In voting against impeachment, the US Senate has delivered a victory to the former president and left open the option for him to run for office again.

It also leaves the Republican party still in the grip of its divisive leader.

But this trial was not solely for the purpose of convicting the former president, said Norm Eisen, who served as special counsel to Democrats in the first impeachment trial.

"Any senator who fails to convict, they're in the dock and they're going to be judged right next to Donald Trump," Mr Eisen said on CNN.

Senators learned how close they came to the mob

Democrats went into this trial knowing they were unlikely to succeed, but determined to make Republicans pay a hefty public price for their continued support for the former president.

Americans have seen video replays of the violence at the Capitol for the past month, but were still shocked by fresh footage of the viciousness of the hand-to-hand combat between police officers defending the Capitol and the rioters.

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Full video of Capitol riot played by prosecutors at Trump's impeachment trial

As the trial played out, Republicans began to show their discomfort.

"The not-guilty vote is growing after today," pro-Trump senator Lindsay Graham told Fox News.

"I think most Republicans found the presentation by the House managers offensive and absurd."

Some revelations unearthed in the Senate trial are continuing to echo around the political sphere.

During the Capitol attack, Senate and House members were being evacuated as rioters breached the building and many did not know how close they came to being caught by the mob.

The trial was the first time they saw images of senators being rushed to safety by their Secret Service details whose weapons were drawn.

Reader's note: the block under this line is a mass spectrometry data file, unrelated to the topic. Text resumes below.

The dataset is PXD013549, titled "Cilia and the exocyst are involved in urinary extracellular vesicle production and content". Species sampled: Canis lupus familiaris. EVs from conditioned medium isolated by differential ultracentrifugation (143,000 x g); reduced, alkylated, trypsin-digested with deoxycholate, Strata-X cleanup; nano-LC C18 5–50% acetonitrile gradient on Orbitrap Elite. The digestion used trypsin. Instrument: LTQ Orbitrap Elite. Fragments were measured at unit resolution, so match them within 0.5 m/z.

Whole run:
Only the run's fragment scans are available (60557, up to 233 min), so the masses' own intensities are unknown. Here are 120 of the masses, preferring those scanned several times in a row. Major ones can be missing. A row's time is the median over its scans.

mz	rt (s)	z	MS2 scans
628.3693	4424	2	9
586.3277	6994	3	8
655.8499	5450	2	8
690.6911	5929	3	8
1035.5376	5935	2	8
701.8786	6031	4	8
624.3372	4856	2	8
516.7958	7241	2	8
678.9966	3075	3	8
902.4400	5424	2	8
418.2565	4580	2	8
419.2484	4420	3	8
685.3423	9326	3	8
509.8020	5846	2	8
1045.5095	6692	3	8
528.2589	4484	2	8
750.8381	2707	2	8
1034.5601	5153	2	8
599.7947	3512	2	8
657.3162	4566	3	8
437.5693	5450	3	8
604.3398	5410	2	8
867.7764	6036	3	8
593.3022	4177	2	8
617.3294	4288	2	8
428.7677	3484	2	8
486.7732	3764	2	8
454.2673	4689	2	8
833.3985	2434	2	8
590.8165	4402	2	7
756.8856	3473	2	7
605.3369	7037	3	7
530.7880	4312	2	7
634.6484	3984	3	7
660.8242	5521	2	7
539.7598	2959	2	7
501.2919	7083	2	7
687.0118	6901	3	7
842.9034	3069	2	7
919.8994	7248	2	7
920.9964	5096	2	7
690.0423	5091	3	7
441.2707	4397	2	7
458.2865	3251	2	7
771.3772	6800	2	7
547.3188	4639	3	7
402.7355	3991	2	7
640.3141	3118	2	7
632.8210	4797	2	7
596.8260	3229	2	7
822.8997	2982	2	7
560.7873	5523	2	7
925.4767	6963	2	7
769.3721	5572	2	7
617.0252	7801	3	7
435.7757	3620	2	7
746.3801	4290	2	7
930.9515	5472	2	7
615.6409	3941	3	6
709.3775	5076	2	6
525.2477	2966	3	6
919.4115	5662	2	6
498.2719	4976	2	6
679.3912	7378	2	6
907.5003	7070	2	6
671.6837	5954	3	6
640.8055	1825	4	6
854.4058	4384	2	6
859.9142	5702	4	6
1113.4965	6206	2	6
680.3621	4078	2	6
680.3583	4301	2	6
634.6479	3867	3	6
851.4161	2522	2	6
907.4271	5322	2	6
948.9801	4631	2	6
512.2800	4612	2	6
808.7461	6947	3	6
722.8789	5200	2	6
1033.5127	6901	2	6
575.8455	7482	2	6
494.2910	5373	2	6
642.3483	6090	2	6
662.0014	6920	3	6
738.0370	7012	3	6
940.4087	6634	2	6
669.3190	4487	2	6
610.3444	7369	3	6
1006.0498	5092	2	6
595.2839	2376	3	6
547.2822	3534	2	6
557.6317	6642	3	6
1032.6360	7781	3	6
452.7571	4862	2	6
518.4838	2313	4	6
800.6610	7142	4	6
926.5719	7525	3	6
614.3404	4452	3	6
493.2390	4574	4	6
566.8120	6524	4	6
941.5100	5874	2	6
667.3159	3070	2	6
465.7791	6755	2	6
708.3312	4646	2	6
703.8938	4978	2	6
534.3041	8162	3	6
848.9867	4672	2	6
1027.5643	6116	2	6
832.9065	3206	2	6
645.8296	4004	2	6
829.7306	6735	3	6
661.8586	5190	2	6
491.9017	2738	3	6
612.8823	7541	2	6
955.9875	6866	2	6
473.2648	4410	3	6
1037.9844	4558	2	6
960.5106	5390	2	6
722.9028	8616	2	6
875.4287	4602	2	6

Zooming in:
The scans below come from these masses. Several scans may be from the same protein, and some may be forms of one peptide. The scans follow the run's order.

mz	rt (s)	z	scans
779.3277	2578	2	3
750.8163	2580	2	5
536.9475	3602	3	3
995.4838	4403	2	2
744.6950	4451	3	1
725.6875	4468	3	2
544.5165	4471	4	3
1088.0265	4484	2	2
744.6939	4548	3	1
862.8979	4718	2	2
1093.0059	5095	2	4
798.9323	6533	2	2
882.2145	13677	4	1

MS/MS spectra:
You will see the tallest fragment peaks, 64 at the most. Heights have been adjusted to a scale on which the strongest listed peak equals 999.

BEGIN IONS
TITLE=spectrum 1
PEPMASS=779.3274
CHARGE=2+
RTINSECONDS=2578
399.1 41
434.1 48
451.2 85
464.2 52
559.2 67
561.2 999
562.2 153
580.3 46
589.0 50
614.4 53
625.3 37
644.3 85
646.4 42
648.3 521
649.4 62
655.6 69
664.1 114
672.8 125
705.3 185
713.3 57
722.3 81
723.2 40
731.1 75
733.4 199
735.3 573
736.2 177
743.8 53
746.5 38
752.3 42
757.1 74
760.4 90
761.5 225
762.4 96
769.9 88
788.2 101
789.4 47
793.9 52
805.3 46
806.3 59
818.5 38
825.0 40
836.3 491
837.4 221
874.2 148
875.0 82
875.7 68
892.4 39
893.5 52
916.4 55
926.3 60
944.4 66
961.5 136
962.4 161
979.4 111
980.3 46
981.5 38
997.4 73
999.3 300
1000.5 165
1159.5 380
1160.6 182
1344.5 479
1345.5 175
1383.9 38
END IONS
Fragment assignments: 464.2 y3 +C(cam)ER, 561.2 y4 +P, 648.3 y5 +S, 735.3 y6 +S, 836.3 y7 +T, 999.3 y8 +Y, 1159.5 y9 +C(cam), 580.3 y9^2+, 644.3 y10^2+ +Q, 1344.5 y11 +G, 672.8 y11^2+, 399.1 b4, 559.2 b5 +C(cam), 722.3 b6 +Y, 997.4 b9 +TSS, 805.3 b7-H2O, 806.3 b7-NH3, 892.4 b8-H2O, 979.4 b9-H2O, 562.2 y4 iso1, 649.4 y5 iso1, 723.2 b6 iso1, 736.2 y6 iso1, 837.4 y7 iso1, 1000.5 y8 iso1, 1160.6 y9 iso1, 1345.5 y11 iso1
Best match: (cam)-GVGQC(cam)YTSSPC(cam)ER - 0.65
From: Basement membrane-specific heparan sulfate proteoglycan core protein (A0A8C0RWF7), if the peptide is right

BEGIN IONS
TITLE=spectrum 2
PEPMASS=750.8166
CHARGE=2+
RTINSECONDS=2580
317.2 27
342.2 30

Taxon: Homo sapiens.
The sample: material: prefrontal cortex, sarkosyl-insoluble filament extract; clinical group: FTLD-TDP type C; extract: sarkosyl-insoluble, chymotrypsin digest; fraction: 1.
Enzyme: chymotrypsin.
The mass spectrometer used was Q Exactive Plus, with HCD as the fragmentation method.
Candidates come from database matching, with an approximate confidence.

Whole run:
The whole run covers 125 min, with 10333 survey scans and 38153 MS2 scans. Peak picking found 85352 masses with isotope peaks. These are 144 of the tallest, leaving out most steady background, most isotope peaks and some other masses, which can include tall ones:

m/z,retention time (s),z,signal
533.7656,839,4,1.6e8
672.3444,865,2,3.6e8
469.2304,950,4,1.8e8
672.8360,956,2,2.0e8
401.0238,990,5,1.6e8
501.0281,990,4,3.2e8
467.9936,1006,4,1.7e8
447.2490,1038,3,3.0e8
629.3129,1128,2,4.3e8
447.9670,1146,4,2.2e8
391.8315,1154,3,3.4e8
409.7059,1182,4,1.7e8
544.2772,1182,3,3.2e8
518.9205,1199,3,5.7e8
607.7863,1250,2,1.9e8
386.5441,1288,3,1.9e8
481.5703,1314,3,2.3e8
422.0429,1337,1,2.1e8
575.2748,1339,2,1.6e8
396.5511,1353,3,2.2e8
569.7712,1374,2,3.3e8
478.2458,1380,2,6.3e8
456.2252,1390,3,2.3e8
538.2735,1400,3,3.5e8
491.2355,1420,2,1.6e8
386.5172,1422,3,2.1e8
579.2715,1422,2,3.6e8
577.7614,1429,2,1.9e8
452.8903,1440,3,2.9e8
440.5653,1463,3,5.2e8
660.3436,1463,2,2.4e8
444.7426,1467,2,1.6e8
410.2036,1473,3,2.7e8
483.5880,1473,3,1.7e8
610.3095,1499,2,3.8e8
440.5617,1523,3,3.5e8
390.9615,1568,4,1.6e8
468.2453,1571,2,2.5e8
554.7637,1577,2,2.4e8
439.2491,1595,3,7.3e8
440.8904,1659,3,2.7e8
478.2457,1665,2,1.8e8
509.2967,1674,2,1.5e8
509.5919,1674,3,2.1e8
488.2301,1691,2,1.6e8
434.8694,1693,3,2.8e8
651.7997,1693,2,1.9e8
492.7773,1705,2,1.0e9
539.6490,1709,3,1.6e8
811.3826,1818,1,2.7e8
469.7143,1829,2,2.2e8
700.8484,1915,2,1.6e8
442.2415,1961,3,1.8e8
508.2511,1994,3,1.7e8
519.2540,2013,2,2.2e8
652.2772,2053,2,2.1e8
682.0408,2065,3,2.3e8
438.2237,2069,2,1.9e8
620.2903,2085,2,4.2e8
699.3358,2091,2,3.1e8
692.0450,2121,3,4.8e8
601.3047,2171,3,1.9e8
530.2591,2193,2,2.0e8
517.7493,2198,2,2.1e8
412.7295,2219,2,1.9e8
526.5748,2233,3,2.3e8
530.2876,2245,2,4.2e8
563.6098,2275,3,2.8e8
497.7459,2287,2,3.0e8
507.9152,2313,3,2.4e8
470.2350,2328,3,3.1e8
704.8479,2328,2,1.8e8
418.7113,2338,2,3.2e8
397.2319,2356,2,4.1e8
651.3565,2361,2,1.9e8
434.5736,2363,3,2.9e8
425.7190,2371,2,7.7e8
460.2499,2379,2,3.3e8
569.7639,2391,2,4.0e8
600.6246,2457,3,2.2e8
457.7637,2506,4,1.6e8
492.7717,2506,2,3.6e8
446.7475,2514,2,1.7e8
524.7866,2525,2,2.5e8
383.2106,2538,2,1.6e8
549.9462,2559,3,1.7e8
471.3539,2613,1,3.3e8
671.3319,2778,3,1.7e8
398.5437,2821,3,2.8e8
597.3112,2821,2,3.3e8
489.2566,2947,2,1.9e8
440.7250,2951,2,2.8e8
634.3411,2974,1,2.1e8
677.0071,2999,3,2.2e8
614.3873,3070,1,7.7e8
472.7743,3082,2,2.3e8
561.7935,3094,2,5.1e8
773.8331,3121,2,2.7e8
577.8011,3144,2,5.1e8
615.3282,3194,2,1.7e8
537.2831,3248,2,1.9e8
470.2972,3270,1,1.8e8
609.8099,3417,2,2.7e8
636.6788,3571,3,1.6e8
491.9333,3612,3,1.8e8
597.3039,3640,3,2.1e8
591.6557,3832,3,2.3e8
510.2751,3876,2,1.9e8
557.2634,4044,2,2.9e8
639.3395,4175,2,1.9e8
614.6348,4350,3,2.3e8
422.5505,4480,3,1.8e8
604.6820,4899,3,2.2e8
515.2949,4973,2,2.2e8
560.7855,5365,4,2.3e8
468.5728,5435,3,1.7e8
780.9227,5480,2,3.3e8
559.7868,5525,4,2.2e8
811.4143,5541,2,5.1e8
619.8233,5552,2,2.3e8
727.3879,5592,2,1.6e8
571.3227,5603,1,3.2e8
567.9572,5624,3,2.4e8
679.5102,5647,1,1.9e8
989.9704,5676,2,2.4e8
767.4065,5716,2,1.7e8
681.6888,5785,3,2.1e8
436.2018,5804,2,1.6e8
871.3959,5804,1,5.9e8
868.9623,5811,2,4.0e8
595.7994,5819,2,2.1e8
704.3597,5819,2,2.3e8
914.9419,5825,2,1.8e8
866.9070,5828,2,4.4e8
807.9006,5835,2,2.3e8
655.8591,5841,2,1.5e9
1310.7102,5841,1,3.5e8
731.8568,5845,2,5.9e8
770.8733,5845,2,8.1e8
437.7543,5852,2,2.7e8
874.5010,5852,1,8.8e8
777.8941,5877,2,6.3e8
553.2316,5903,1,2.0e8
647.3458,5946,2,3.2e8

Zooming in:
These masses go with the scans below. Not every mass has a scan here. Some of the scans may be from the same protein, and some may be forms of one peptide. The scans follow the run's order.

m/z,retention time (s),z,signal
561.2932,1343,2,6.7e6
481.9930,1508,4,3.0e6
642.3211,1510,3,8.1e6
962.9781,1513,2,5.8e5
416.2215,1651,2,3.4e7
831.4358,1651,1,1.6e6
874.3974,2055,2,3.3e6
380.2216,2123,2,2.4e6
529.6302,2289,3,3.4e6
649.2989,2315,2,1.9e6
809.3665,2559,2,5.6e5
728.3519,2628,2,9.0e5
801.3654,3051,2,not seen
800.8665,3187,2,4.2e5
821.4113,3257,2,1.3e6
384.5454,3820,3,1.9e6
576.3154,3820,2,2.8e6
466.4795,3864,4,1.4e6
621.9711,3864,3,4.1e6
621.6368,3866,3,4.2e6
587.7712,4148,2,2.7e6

Trump's treatment of his loyal deputy in the spotlight

The detailed timeline presented at the trial also revealed what Mr Trump was doing while members of Congress were in hiding at the Capitol.

Donald Trump and Mike Pence stand on a stage together
Mike Pence had to be whisked out of the Capitol as Donald Trump's supporters stormed the building to prevent him certifying Joe Biden's electoral victory.(AP: John Minchillo)

Scenes of then-vice-president Mike Pence and his family being ushered to safety down stairwells were contrasted with tweets from Mr Trump and shouts from rioters to "hang Mike Pence".

More than 10 minutes after the vice-president was evacuated, Mr Trump tweeted that Mr Pence lacked "courage" for refusing to stop the certification of Joe Biden as the next president.

A retired senior Secret Service agent, speaking on the condition of anonymity, told the ABC it was likely the threat to the vice-president's safety was conveyed very quickly to the White House.

"It stands to reason that information about the threat to the vice-president would have been relayed to the president's detail and from there to senior White House staff," he said.

"I'd be shocked if it wasn't."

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The allegation that Mr Trump may have put the safety of his loyal vice-president in jeopardy angered some leading Republicans.

Among them was Mr Trump's former UN ambassador, Nikki Haley who expressed regret for supporting the president as he made false elections claims.

"When I tell you I'm angry, it's an understatement," Ms Haley told Politico.

What now for Trump's Republican party?